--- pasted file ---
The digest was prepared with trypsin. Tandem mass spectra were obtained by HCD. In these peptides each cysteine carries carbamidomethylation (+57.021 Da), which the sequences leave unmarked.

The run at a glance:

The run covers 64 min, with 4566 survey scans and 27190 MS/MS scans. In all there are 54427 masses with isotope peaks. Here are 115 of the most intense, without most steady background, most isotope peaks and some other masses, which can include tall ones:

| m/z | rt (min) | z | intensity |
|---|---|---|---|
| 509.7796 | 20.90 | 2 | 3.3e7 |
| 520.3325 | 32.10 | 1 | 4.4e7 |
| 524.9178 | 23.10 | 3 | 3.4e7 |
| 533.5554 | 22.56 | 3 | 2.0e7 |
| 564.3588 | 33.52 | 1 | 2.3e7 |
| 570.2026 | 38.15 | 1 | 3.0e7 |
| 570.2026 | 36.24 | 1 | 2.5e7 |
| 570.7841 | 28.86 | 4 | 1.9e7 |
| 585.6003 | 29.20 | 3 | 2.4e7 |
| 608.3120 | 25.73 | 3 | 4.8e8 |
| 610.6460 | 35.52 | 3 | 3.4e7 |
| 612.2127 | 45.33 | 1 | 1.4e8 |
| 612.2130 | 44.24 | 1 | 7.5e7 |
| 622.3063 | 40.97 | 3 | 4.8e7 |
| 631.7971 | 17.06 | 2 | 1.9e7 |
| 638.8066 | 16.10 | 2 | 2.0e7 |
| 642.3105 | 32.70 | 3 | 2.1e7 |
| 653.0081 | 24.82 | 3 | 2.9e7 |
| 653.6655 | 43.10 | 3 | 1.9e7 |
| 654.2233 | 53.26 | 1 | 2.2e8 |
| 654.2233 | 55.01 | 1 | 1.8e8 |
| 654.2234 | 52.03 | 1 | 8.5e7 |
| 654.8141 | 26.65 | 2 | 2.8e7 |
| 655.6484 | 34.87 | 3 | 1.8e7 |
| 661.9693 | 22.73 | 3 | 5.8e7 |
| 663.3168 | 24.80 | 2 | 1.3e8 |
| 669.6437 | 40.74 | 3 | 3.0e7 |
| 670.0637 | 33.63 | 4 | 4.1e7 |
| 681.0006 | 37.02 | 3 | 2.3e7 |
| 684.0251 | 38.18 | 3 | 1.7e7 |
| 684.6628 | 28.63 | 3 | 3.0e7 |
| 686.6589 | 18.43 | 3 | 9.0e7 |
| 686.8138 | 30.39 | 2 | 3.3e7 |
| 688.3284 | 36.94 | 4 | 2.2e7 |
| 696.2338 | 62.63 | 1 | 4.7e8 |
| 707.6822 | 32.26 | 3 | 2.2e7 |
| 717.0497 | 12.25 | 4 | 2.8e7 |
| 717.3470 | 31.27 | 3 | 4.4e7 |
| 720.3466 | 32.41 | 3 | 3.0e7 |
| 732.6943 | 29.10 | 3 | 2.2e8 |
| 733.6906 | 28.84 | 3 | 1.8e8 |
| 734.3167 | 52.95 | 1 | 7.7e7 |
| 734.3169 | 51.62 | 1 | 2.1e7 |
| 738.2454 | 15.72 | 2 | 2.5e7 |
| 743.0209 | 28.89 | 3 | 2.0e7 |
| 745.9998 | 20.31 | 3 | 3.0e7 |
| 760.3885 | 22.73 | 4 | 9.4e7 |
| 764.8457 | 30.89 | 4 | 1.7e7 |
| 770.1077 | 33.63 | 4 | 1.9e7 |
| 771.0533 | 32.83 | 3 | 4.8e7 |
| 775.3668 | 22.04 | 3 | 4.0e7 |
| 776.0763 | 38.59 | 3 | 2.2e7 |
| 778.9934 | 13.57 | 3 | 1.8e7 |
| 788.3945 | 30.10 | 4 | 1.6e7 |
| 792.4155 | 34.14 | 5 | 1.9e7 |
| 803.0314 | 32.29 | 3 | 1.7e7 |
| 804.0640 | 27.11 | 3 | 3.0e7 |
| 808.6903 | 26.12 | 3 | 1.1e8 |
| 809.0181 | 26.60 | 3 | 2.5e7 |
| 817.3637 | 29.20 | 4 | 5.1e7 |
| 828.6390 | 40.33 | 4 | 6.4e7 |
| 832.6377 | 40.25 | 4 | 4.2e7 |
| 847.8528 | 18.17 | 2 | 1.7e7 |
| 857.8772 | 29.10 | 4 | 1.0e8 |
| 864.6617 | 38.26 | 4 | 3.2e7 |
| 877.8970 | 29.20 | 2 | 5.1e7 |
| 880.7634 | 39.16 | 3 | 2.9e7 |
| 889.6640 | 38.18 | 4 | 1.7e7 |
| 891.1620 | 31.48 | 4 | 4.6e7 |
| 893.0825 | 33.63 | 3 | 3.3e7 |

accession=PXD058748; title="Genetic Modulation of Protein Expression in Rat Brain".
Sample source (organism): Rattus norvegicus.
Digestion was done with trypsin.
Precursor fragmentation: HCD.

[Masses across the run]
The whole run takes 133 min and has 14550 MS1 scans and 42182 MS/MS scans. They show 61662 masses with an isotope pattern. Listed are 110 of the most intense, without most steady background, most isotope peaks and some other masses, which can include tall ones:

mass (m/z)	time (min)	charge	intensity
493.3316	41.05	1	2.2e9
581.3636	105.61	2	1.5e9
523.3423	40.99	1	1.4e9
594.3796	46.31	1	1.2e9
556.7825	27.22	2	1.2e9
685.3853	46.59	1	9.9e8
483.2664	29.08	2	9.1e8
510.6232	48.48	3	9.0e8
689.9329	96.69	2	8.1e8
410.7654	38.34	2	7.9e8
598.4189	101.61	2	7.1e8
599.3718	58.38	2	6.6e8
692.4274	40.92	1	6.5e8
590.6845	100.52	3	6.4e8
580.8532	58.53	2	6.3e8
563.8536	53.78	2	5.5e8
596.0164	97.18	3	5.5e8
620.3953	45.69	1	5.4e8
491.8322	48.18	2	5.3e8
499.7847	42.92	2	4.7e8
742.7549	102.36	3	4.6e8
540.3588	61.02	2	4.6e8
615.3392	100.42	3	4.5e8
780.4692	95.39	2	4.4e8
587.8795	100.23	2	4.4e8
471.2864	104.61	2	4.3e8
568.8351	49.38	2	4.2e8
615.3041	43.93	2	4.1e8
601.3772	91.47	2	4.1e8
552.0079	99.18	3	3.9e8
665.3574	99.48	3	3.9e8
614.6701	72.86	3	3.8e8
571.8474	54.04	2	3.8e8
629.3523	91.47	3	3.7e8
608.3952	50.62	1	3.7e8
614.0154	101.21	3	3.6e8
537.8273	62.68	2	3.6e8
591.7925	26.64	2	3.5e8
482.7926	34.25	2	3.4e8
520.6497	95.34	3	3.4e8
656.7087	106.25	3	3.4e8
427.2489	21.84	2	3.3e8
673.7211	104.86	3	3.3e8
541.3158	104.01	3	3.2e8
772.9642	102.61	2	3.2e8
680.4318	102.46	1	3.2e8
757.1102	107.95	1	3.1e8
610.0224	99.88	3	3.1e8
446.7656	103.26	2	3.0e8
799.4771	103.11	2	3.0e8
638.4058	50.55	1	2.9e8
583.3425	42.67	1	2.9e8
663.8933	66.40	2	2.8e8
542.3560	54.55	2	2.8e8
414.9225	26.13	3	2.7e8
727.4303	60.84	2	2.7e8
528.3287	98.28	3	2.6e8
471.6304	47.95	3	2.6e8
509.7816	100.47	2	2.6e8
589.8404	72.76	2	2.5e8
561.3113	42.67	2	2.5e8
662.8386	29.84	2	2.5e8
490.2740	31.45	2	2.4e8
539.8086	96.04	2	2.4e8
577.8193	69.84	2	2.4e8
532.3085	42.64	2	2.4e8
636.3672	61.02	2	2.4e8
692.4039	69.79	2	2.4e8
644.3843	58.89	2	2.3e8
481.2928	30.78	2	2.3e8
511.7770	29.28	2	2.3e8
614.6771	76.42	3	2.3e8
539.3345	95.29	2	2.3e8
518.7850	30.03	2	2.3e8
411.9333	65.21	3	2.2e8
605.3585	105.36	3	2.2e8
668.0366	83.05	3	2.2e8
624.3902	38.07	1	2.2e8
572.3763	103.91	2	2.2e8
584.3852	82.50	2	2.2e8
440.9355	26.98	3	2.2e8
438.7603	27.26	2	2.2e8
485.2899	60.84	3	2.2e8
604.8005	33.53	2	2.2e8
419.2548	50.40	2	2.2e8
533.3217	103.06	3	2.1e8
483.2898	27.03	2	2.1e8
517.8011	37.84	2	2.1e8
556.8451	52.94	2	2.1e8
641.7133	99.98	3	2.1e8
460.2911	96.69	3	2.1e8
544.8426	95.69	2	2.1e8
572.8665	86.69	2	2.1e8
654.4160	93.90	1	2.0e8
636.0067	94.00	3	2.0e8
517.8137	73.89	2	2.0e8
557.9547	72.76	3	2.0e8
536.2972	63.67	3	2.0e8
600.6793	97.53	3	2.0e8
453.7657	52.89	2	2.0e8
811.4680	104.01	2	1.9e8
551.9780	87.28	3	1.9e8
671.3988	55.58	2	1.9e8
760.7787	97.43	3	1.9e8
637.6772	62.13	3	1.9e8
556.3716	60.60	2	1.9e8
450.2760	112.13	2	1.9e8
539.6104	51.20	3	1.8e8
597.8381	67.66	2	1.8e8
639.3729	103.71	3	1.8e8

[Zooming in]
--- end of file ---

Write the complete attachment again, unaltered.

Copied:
The digest was prepared with trypsin. Tandem mass spectra were obtained by HCD. In these peptides each cysteine carries carbamidomethylation (+57.021 Da), which the sequences leave unmarked.

The run at a glance:

The run covers 64 min, with 4566 survey scans and 27190 MS/MS scans. In all there are 54427 masses with isotope peaks. Here are 115 of the most intense, without most steady background, most isotope peaks and some other masses, which can include tall ones:

| m/z | rt (min) | z | intensity |
|---|---|---|---|
| 509.7796 | 20.90 | 2 | 3.3e7 |
| 520.3325 | 32.10 | 1 | 4.4e7 |
| 524.9178 | 23.10 | 3 | 3.4e7 |
| 533.5554 | 22.56 | 3 | 2.0e7 |
| 564.3588 | 33.52 | 1 | 2.3e7 |
| 570.2026 | 38.15 | 1 | 3.0e7 |
| 570.2026 | 36.24 | 1 | 2.5e7 |
| 570.7841 | 28.86 | 4 | 1.9e7 |
| 585.6003 | 29.20 | 3 | 2.4e7 |
| 608.3120 | 25.73 | 3 | 4.8e8 |
| 610.6460 | 35.52 | 3 | 3.4e7 |
| 612.2127 | 45.33 | 1 | 1.4e8 |
| 612.2130 | 44.24 | 1 | 7.5e7 |
| 622.3063 | 40.97 | 3 | 4.8e7 |
| 631.7971 | 17.06 | 2 | 1.9e7 |
| 638.8066 | 16.10 | 2 | 2.0e7 |
| 642.3105 | 32.70 | 3 | 2.1e7 |
| 653.0081 | 24.82 | 3 | 2.9e7 |
| 653.6655 | 43.10 | 3 | 1.9e7 |
| 654.2233 | 53.26 | 1 | 2.2e8 |
| 654.2233 | 55.01 | 1 | 1.8e8 |
| 654.2234 | 52.03 | 1 | 8.5e7 |
| 654.8141 | 26.65 | 2 | 2.8e7 |
| 655.6484 | 34.87 | 3 | 1.8e7 |
| 661.9693 | 22.73 | 3 | 5.8e7 |
| 663.3168 | 24.80 | 2 | 1.3e8 |
| 669.6437 | 40.74 | 3 | 3.0e7 |
| 670.0637 | 33.63 | 4 | 4.1e7 |
| 681.0006 | 37.02 | 3 | 2.3e7 |
| 684.0251 | 38.18 | 3 | 1.7e7 |
| 684.6628 | 28.63 | 3 | 3.0e7 |
| 686.6589 | 18.43 | 3 | 9.0e7 |
| 686.8138 | 30.39 | 2 | 3.3e7 |
| 688.3284 | 36.94 | 4 | 2.2e7 |
| 696.2338 | 62.63 | 1 | 4.7e8 |
| 707.6822 | 32.26 | 3 | 2.2e7 |
| 717.0497 | 12.25 | 4 | 2.8e7 |
| 717.3470 | 31.27 | 3 | 4.4e7 |
| 720.3466 | 32.41 | 3 | 3.0e7 |
| 732.6943 | 29.10 | 3 | 2.2e8 |
| 733.6906 | 28.84 | 3 | 1.8e8 |
| 734.3167 | 52.95 | 1 | 7.7e7 |
| 734.3169 | 51.62 | 1 | 2.1e7 |
| 738.2454 | 15.72 | 2 | 2.5e7 |
| 743.0209 | 28.89 | 3 | 2.0e7 |
| 745.9998 | 20.31 | 3 | 3.0e7 |
| 760.3885 | 22.73 | 4 | 9.4e7 |
| 764.8457 | 30.89 | 4 | 1.7e7 |
| 770.1077 | 33.63 | 4 | 1.9e7 |
| 771.0533 | 32.83 | 3 | 4.8e7 |
| 775.3668 | 22.04 | 3 | 4.0e7 |
| 776.0763 | 38.59 | 3 | 2.2e7 |
| 778.9934 | 13.57 | 3 | 1.8e7 |
| 788.3945 | 30.10 | 4 | 1.6e7 |
| 792.4155 | 34.14 | 5 | 1.9e7 |
| 803.0314 | 32.29 | 3 | 1.7e7 |
| 804.0640 | 27.11 | 3 | 3.0e7 |
| 808.6903 | 26.12 | 3 | 1.1e8 |
| 809.0181 | 26.60 | 3 | 2.5e7 |
| 817.3637 | 29.20 | 4 | 5.1e7 |
| 828.6390 | 40.33 | 4 | 6.4e7 |
| 832.6377 | 40.25 | 4 | 4.2e7 |
| 847.8528 | 18.17 | 2 | 1.7e7 |
| 857.8772 | 29.10 | 4 | 1.0e8 |
| 864.6617 | 38.26 | 4 | 3.2e7 |
| 877.8970 | 29.20 | 2 | 5.1e7 |
| 880.7634 | 39.16 | 3 | 2.9e7 |
| 889.6640 | 38.18 | 4 | 1.7e7 |
| 891.1620 | 31.48 | 4 | 4.6e7 |
| 893.0825 | 33.63 | 3 | 3.3e7 |

accession=PXD058748; title="Genetic Modulation of Protein Expression in Rat Brain".
Sample source (organism): Rattus norvegicus.
Digestion was done with trypsin.
Precursor fragmentation: HCD.

[Masses across the run]
The whole run takes 133 min and has 14550 MS1 scans and 42182 MS/MS scans. They show 61662 masses with an isotope pattern. Listed are 110 of the most intense, without most steady background, most isotope peaks and some other masses, which can include tall ones:

mass (m/z)	time (min)	charge	intensity
493.3316	41.05	1	2.2e9
581.3636	105.61	2	1.5e9
523.3423	40.99	1	1.4e9
594.3796	46.31	1	1.2e9
556.7825	27.22	2	1.2e9
685.3853	46.59	1	9.9e8
483.2664	29.08	2	9.1e8
510.6232	48.48	3	9.0e8
689.9329	96.69	2	8.1e8
410.7654	38.34	2	7.9e8
598.4189	101.61	2	7.1e8
599.3718	58.38	2	6.6e8
692.4274	40.92	1	6.5e8
590.6845	100.52	3	6.4e8
580.8532	58.53	2	6.3e8
563.8536	53.78	2	5.5e8
596.0164	97.18	3	5.5e8
620.3953	45.69	1	5.4e8
491.8322	48.18	2	5.3e8
499.7847	42.92	2	4.7e8
742.7549	102.36	3	4.6e8
540.3588	61.02	2	4.6e8
615.3392	100.42	3	4.5e8
780.4692	95.39	2	4.4e8
587.8795	100.23	2	4.4e8
471.2864	104.61	2	4.3e8
568.8351	49.38	2	4.2e8
615.3041	43.93	2	4.1e8
601.3772	91.47	2	4.1e8
552.0079	99.18	3	3.9e8
665.3574	99.48	3	3.9e8
614.6701	72.86	3	3.8e8
571.8474	54.04	2	3.8e8
629.3523	91.47	3	3.7e8
608.3952	50.62	1	3.7e8
614.0154	101.21	3	3.6e8
537.8273	62.68	2	3.6e8
591.7925	26.64	2	3.5e8
482.7926	34.25	2	3.4e8
520.6497	95.34	3	3.4e8
656.7087	106.25	3	3.4e8
427.2489	21.84	2	3.3e8
673.7211	104.86	3	3.3e8
541.3158	104.01	3	3.2e8
772.9642	102.61	2	3.2e8
680.4318	102.46	1	3.2e8
757.1102	107.95	1	3.1e8
610.0224	99.88	3	3.1e8
446.7656	103.26	2	3.0e8
799.4771	103.11	2	3.0e8
638.4058	50.55	1	2.9e8
583.3425	42.67	1	2.9e8
663.8933	66.40	2	2.8e8
542.3560	54.55	2	2.8e8
414.9225	26.13	3	2.7e8
727.4303	60.84	2	2.7e8
528.3287	98.28	3	2.6e8
471.6304	47.95	3	2.6e8
509.7816	100.47	2	2.6e8
589.8404	72.76	2	2.5e8
561.3113	42.67	2	2.5e8
662.8386	29.84	2	2.5e8
490.2740	31.45	2	2.4e8
539.8086	96.04	2	2.4e8
577.8193	69.84	2	2.4e8
532.3085	42.64	2	2.4e8
636.3672	61.02	2	2.4e8
692.4039	69.79	2	2.4e8
644.3843	58.89	2	2.3e8
481.2928	30.78	2	2.3e8
511.7770	29.28	2	2.3e8
614.6771	76.42	3	2.3e8
539.3345	95.29	2	2.3e8
518.7850	30.03	2	2.3e8
411.9333	65.21	3	2.2e8
605.3585	105.36	3	2.2e8
668.0366	83.05	3	2.2e8
624.3902	38.07	1	2.2e8
572.3763	103.91	2	2.2e8
584.3852	82.50	2	2.2e8
440.9355	26.98	3	2.2e8
438.7603	27.26	2	2.2e8
485.2899	60.84	3	2.2e8
604.8005	33.53	2	2.2e8
419.2548	50.40	2	2.2e8
533.3217	103.06	3	2.1e8
483.2898	27.03	2	2.1e8
517.8011	37.84	2	2.1e8
556.8451	52.94	2	2.1e8
641.7133	99.98	3	2.1e8
460.2911	96.69	3	2.1e8
544.8426	95.69	2	2.1e8
572.8665	86.69	2	2.1e8
654.4160	93.90	1	2.0e8
636.0067	94.00	3	2.0e8
517.8137	73.89	2	2.0e8
557.9547	72.76	3	2.0e8
536.2972	63.67	3	2.0e8
600.6793	97.53	3	2.0e8
453.7657	52.89	2	2.0e8
811.4680	104.01	2	1.9e8
551.9780	87.28	3	1.9e8
671.3988	55.58	2	1.9e8
760.7787	97.43	3	1.9e8
637.6772	62.13	3	1.9e8
556.3716	60.60	2	1.9e8
450.2760	112.13	2	1.9e8
539.6104	51.20	3	1.8e8
597.8381	67.66	2	1.8e8
639.3729	103.71	3	1.8e8

[Zooming in]